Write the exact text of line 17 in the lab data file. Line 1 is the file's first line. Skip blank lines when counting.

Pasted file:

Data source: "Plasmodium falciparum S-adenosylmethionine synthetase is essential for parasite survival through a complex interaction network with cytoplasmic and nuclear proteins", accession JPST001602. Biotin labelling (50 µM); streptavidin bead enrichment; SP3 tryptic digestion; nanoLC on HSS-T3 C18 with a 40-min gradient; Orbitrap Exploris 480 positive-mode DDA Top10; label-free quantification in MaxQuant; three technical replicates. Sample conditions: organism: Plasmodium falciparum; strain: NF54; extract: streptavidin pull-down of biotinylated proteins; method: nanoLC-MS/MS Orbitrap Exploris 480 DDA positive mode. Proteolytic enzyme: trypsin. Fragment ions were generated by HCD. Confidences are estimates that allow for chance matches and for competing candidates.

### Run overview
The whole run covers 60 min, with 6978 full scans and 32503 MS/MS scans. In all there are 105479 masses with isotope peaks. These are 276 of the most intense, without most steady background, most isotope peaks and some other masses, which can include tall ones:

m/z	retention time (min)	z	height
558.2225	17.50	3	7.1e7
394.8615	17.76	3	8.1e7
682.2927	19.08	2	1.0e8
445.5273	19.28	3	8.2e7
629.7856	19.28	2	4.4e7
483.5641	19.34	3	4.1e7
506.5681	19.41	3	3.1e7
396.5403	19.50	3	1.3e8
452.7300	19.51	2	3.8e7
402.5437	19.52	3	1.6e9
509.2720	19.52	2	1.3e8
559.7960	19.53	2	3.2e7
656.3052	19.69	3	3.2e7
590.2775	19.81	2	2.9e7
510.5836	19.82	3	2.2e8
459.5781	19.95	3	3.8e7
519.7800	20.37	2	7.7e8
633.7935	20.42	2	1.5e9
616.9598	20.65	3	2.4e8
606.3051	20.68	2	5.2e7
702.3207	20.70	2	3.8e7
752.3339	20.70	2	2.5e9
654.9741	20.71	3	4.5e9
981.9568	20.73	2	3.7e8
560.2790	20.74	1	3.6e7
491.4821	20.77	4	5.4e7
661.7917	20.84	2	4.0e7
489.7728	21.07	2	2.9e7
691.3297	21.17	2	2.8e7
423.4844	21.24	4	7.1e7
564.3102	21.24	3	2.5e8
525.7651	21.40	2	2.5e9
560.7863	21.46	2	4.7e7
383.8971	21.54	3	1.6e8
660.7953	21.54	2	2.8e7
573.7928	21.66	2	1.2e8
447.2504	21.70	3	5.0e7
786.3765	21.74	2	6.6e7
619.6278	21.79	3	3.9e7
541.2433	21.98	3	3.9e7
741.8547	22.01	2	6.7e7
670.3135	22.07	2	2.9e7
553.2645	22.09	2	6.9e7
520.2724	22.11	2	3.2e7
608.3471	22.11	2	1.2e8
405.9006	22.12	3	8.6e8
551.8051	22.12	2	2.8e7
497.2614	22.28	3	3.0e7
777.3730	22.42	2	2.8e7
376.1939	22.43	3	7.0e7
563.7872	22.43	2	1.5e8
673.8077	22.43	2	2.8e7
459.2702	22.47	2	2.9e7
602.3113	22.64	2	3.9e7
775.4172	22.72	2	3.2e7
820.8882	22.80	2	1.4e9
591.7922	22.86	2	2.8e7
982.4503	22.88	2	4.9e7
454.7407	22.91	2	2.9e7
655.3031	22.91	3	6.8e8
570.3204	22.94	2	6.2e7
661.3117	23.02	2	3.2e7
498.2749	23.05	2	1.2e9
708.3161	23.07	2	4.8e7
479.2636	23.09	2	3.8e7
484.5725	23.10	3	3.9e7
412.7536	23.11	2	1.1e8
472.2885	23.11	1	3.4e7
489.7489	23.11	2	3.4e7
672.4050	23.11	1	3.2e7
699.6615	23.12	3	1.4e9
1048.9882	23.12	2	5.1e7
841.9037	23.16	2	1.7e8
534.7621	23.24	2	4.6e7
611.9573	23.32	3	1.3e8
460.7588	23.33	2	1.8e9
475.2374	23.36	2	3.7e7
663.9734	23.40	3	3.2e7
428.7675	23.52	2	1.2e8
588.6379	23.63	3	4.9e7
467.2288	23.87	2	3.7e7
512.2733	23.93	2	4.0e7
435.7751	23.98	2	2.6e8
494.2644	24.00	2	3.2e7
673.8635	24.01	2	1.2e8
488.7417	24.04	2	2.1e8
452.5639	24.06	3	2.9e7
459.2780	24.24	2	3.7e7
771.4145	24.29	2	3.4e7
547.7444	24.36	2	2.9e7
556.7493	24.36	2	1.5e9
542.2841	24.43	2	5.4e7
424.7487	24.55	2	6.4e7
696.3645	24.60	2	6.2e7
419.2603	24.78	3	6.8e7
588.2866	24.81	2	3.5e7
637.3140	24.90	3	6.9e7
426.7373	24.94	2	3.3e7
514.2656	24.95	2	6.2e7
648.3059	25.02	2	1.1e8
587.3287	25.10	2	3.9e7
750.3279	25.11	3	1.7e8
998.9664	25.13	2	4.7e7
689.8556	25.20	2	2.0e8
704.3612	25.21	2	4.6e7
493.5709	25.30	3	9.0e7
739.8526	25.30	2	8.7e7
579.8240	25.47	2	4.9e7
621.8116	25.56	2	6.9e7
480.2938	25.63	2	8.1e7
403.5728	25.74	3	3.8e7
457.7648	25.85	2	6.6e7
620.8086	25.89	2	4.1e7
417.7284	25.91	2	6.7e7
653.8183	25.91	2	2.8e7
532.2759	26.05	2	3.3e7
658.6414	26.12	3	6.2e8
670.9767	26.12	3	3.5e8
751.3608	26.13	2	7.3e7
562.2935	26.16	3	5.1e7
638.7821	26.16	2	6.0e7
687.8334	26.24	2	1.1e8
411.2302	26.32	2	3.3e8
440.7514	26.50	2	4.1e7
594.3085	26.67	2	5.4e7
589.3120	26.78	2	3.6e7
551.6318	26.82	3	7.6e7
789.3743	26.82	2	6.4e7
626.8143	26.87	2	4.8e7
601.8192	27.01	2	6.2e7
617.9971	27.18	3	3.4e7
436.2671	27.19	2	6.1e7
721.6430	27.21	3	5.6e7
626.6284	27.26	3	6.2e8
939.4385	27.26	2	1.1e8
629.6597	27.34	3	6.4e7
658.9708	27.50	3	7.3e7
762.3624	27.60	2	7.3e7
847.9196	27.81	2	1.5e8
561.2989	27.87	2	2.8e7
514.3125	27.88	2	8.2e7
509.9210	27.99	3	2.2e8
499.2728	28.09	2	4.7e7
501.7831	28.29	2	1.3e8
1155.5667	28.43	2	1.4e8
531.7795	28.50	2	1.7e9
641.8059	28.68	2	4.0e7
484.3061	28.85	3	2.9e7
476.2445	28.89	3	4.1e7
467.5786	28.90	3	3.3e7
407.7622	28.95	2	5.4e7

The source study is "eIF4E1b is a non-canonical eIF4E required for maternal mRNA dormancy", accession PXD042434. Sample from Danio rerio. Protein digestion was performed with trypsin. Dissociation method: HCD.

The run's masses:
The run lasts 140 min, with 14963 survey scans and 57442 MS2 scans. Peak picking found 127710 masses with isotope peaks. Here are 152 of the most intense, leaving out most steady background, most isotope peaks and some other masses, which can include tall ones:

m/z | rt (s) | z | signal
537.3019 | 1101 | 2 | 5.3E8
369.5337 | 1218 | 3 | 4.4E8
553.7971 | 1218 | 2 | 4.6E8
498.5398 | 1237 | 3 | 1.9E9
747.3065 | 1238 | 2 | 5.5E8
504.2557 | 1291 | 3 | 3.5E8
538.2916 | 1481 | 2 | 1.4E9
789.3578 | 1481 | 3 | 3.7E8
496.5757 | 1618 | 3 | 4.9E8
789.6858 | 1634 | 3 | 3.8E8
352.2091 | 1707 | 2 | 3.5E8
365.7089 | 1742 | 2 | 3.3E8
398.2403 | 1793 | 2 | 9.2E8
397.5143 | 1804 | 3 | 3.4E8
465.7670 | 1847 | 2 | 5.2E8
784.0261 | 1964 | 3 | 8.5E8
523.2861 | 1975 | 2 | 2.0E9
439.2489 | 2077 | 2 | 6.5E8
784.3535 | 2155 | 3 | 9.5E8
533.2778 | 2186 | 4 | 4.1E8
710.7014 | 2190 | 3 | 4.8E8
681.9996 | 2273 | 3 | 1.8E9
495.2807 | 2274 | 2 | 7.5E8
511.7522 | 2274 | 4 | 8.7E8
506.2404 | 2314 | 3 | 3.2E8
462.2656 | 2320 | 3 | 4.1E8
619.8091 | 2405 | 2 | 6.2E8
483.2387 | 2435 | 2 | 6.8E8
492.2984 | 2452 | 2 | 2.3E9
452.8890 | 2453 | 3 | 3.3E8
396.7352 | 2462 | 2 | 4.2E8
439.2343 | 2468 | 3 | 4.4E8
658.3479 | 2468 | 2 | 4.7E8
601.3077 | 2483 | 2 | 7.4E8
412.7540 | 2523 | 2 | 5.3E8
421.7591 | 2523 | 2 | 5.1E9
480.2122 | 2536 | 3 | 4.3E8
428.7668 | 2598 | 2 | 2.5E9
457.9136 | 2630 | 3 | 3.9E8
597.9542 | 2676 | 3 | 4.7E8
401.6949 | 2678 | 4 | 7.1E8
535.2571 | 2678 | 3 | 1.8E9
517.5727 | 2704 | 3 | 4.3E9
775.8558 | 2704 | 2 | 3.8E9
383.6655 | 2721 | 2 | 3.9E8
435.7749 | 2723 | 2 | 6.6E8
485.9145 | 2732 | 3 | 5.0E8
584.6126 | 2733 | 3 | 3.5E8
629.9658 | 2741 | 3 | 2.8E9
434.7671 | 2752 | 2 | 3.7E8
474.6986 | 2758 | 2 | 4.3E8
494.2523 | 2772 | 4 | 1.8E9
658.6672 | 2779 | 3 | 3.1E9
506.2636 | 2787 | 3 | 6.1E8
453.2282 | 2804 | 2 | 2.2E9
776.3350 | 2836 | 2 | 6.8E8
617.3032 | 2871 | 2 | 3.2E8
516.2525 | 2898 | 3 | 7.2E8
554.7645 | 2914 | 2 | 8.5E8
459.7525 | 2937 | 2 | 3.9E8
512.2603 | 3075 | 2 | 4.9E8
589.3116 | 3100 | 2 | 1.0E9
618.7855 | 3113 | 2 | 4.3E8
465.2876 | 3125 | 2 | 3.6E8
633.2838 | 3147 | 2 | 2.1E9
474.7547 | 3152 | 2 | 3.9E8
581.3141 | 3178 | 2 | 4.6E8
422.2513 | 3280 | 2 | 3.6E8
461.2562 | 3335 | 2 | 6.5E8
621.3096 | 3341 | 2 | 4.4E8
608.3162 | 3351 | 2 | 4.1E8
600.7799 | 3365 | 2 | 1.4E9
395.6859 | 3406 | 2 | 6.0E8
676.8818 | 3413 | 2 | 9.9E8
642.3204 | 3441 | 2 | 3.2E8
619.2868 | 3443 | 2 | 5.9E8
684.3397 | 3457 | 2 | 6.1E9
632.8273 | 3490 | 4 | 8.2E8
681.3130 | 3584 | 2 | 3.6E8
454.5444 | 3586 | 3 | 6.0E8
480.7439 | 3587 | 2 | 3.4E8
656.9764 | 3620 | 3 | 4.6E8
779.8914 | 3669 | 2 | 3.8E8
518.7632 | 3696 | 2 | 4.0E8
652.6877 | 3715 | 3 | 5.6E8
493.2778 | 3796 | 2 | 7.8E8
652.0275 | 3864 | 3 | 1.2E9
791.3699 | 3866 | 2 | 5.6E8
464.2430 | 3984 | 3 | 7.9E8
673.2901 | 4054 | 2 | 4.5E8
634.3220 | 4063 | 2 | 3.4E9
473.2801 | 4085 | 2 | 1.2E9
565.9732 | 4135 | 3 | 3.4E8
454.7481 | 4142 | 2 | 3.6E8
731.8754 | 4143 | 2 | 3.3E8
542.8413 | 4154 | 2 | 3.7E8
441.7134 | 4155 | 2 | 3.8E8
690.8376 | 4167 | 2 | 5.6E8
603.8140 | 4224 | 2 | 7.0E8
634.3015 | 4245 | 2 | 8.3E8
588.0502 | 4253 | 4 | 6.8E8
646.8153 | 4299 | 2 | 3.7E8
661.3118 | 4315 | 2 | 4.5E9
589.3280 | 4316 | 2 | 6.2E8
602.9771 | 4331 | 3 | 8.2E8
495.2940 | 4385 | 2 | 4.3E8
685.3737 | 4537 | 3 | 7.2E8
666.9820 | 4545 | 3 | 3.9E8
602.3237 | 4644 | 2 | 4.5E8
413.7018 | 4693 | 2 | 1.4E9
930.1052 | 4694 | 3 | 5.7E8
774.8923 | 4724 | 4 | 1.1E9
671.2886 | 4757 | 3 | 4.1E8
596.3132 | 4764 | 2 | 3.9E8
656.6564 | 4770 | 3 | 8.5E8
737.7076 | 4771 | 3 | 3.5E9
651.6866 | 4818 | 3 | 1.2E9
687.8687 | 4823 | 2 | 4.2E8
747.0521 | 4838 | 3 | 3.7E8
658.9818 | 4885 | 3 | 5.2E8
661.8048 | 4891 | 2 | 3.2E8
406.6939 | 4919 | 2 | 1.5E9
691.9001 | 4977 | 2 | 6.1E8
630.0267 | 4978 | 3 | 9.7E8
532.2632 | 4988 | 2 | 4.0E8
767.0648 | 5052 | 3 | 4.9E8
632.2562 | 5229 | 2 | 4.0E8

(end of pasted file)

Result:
656.3052	19.69	3	3.2e7